In the present study Pb and Cd were measured at the shocking level of 0.167 – 5.124 µg/g and 0.000 – 1.256 µg/g respectively. Earlier studies have also reported Pb and Cd content in different varieties of candies in the range of 0.049–8.04µg/g, 0.031–2.460 µg/g and 0.001–2.730 µg/g, 0.027–0.825µg/g correspondingly (Dahiya et al., 2005) (Ali et al., 2009). In the year of 2010, Martinez et al have also analysed few candy samples marketed in Mexico and reported the level of Pb ranging from 0.102 to 0.342 μg/g (Martinez et al., 2010). In few analysed candy samples, Pb content was observed more than the permissible level defined for Pb in candies by Turkish standards, 1996. Surprisingly, in many candy samples, Pb and Cd content were more than the maximum limits established for Pb and Cd in chocolates at 0.30 mg/kg and 0.05 mg/kg respectively (FAO/WHO, 2001). The number of candy samples in which Pb and Cd content was found at concentration more than 1.0 or 0.30 mg/kg and 0.05 mg/kg respectively are depicted in Table 2.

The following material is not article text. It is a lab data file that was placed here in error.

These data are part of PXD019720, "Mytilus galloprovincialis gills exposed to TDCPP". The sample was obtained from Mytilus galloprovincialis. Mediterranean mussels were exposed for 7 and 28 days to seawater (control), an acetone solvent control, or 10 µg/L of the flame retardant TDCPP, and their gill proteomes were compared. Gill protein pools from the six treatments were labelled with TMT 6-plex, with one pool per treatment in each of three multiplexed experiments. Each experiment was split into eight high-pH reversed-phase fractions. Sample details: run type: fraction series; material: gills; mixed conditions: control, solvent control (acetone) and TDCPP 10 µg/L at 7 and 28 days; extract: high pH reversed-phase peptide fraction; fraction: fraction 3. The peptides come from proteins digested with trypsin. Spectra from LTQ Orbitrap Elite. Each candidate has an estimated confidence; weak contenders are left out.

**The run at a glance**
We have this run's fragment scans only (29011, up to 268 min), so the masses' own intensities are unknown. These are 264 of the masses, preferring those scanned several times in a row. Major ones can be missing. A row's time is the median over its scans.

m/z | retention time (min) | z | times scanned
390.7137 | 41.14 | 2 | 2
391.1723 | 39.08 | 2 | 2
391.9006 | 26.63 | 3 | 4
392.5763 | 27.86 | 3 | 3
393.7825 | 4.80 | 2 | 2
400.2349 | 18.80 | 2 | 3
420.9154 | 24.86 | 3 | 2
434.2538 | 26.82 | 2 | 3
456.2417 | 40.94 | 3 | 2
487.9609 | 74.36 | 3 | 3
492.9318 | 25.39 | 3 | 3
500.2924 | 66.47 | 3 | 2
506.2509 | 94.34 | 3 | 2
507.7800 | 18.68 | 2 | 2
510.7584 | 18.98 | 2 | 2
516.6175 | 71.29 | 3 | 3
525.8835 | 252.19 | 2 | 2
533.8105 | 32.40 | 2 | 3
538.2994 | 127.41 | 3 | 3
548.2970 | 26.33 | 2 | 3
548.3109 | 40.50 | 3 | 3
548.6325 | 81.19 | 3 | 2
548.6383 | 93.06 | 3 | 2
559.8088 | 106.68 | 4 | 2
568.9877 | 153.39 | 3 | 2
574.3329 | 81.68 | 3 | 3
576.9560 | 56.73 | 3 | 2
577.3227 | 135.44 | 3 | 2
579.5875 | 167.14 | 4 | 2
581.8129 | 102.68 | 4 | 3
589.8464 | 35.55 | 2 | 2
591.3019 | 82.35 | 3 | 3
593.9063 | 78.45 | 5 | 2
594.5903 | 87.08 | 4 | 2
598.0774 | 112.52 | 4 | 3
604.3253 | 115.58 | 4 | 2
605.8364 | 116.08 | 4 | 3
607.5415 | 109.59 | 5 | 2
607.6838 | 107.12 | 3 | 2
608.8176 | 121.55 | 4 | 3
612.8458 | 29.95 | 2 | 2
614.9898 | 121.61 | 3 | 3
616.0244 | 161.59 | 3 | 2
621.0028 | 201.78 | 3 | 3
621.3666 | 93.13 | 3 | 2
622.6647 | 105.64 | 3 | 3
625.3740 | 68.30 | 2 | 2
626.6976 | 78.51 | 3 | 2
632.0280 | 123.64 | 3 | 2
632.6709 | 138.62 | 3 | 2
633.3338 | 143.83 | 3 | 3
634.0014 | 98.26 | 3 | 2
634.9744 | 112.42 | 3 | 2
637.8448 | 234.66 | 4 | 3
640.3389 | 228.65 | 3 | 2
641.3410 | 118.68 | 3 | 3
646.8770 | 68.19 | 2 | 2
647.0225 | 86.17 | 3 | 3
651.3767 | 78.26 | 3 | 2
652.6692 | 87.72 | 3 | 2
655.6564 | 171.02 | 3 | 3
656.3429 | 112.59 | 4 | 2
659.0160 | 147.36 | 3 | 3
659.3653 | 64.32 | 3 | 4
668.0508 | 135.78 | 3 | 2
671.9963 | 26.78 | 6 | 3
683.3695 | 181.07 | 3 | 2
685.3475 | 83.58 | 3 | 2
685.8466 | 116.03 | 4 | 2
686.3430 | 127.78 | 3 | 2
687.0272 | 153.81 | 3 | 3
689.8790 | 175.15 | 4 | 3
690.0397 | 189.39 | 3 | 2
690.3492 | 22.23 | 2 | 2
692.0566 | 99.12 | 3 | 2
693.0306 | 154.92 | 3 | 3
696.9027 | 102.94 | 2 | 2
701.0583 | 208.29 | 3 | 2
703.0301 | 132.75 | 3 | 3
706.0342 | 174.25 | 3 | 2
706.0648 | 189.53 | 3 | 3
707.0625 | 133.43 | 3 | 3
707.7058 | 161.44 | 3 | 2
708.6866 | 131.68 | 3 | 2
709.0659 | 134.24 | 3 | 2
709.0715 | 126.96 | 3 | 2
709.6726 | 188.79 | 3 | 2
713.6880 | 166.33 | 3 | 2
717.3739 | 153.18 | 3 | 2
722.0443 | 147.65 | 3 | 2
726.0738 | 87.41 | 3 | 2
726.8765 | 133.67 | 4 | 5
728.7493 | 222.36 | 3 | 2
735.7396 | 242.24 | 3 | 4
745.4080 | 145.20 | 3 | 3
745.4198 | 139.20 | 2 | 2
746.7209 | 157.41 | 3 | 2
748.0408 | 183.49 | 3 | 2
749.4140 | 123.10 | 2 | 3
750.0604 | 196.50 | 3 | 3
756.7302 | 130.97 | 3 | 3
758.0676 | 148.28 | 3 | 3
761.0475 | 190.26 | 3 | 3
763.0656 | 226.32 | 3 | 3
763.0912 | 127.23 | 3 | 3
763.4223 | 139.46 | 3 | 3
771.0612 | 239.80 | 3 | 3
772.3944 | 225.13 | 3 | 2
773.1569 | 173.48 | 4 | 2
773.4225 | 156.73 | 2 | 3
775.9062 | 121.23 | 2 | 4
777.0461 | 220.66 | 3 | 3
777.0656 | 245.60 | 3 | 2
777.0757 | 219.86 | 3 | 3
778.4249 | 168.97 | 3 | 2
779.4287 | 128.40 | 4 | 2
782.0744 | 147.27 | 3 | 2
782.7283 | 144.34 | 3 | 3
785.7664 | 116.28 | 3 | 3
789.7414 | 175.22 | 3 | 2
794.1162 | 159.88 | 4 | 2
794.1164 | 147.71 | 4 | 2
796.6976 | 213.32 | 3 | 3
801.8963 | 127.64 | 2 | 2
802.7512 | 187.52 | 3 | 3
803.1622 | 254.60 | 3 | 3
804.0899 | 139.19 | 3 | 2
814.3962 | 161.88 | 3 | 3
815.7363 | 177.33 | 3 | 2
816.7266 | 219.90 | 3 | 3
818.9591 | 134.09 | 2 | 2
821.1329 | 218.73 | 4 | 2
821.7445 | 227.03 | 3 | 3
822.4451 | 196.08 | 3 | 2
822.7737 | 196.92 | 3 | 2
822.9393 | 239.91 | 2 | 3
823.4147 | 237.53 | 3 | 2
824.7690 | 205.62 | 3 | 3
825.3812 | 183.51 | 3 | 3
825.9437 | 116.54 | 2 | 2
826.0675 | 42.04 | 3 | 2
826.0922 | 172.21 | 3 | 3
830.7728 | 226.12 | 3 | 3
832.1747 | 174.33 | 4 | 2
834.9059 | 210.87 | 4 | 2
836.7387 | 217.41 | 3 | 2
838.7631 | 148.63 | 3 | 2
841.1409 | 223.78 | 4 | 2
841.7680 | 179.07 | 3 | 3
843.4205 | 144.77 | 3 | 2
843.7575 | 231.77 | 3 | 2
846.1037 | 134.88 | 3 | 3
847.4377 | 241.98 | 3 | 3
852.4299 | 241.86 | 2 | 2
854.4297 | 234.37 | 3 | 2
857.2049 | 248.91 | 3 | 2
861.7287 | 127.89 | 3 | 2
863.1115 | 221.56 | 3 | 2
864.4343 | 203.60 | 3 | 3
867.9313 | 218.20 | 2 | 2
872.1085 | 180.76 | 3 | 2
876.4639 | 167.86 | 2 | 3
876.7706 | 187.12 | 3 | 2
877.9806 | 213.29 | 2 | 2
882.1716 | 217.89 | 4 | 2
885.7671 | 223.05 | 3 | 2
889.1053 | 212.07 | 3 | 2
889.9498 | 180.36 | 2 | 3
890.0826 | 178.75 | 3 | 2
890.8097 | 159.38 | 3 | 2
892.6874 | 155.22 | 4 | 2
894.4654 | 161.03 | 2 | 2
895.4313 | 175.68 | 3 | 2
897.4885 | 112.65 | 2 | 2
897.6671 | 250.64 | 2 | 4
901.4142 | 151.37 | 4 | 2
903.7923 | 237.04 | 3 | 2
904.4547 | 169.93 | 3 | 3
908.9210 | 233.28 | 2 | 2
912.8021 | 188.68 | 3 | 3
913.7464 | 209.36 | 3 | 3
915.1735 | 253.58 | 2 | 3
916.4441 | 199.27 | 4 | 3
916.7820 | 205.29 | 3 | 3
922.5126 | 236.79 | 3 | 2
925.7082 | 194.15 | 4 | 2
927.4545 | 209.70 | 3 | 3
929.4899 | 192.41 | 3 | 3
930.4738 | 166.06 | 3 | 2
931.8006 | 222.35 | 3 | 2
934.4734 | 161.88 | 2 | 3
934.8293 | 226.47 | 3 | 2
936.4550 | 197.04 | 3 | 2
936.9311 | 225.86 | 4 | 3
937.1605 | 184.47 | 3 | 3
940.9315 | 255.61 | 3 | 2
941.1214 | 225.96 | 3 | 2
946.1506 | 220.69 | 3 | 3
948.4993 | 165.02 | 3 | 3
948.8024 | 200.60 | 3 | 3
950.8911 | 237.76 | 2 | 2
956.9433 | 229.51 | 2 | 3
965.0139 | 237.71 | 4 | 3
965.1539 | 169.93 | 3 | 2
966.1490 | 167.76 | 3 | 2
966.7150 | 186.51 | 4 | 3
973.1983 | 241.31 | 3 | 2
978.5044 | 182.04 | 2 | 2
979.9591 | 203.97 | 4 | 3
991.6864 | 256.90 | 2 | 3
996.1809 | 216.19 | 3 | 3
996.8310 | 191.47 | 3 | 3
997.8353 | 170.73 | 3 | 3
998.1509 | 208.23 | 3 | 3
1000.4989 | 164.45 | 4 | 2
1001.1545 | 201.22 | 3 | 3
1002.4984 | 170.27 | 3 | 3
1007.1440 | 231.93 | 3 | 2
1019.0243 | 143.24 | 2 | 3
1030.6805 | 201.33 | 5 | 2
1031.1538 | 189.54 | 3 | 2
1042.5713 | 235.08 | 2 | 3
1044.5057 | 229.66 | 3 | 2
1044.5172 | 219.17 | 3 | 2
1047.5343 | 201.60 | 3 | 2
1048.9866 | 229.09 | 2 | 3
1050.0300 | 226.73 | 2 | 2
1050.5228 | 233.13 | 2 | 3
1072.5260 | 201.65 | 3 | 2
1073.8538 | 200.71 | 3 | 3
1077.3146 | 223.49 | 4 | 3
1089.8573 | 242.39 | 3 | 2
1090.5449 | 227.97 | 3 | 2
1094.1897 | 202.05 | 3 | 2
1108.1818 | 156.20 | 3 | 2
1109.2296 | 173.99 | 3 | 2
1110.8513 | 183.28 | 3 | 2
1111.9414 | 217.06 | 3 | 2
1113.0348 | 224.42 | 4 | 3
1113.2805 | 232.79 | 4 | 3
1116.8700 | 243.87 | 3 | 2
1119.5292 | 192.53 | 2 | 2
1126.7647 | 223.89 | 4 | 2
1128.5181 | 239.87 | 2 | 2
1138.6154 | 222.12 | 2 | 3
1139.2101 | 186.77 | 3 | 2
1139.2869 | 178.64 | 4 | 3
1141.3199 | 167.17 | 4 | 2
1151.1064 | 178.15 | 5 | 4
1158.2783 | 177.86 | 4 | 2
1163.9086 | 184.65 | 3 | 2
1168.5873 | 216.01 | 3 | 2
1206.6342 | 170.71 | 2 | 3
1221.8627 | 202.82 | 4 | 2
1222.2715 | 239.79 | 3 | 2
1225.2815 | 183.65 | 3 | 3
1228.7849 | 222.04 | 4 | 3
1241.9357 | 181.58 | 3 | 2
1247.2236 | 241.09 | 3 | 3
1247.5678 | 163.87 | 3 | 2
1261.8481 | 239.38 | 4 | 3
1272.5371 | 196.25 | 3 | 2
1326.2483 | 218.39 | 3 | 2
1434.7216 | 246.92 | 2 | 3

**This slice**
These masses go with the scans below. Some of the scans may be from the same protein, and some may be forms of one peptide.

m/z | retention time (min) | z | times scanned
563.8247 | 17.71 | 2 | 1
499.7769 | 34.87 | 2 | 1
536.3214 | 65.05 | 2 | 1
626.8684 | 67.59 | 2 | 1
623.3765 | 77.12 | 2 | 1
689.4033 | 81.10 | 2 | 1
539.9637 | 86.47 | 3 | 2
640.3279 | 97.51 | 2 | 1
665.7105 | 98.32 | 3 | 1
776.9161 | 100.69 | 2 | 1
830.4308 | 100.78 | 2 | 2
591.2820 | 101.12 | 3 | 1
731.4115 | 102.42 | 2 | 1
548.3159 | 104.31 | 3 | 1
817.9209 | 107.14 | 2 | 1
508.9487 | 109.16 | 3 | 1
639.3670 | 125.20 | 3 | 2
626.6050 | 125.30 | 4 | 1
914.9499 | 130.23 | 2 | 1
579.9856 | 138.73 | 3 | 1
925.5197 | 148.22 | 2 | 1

Essential trace elements such as, Nickel (Ni), it helps to produce red blood cells and beneficial as an activator in some enzyme systems (National Academy of Sciences, 1975) (Underwood, 1977). However in excess, Ni becomes extremely toxic and leads to decreased body weight, heart and liver damage, severe skin irritation and bronchial haemorrhage (Nielson, 1977). Ni contamination in candies mainly occurs because of its use as catalyst during the manufacturing process i.e. hardening of chocolate by hydrogenation of unsaturated fats and during processing, transportation and storage in nickel containers. Many researchers have reported the daily dietary intake of Ni from 200 to 900µg/day.

But in Indian food, nickel content is reported much higher varied between 240 to 3900 µg/day. As far as Ni is concerned, its maximum permitted level was decided at 0.2 mg/kg, only in some food samples. But in candies, permitted level for Ni has not been defined by any food safety authority.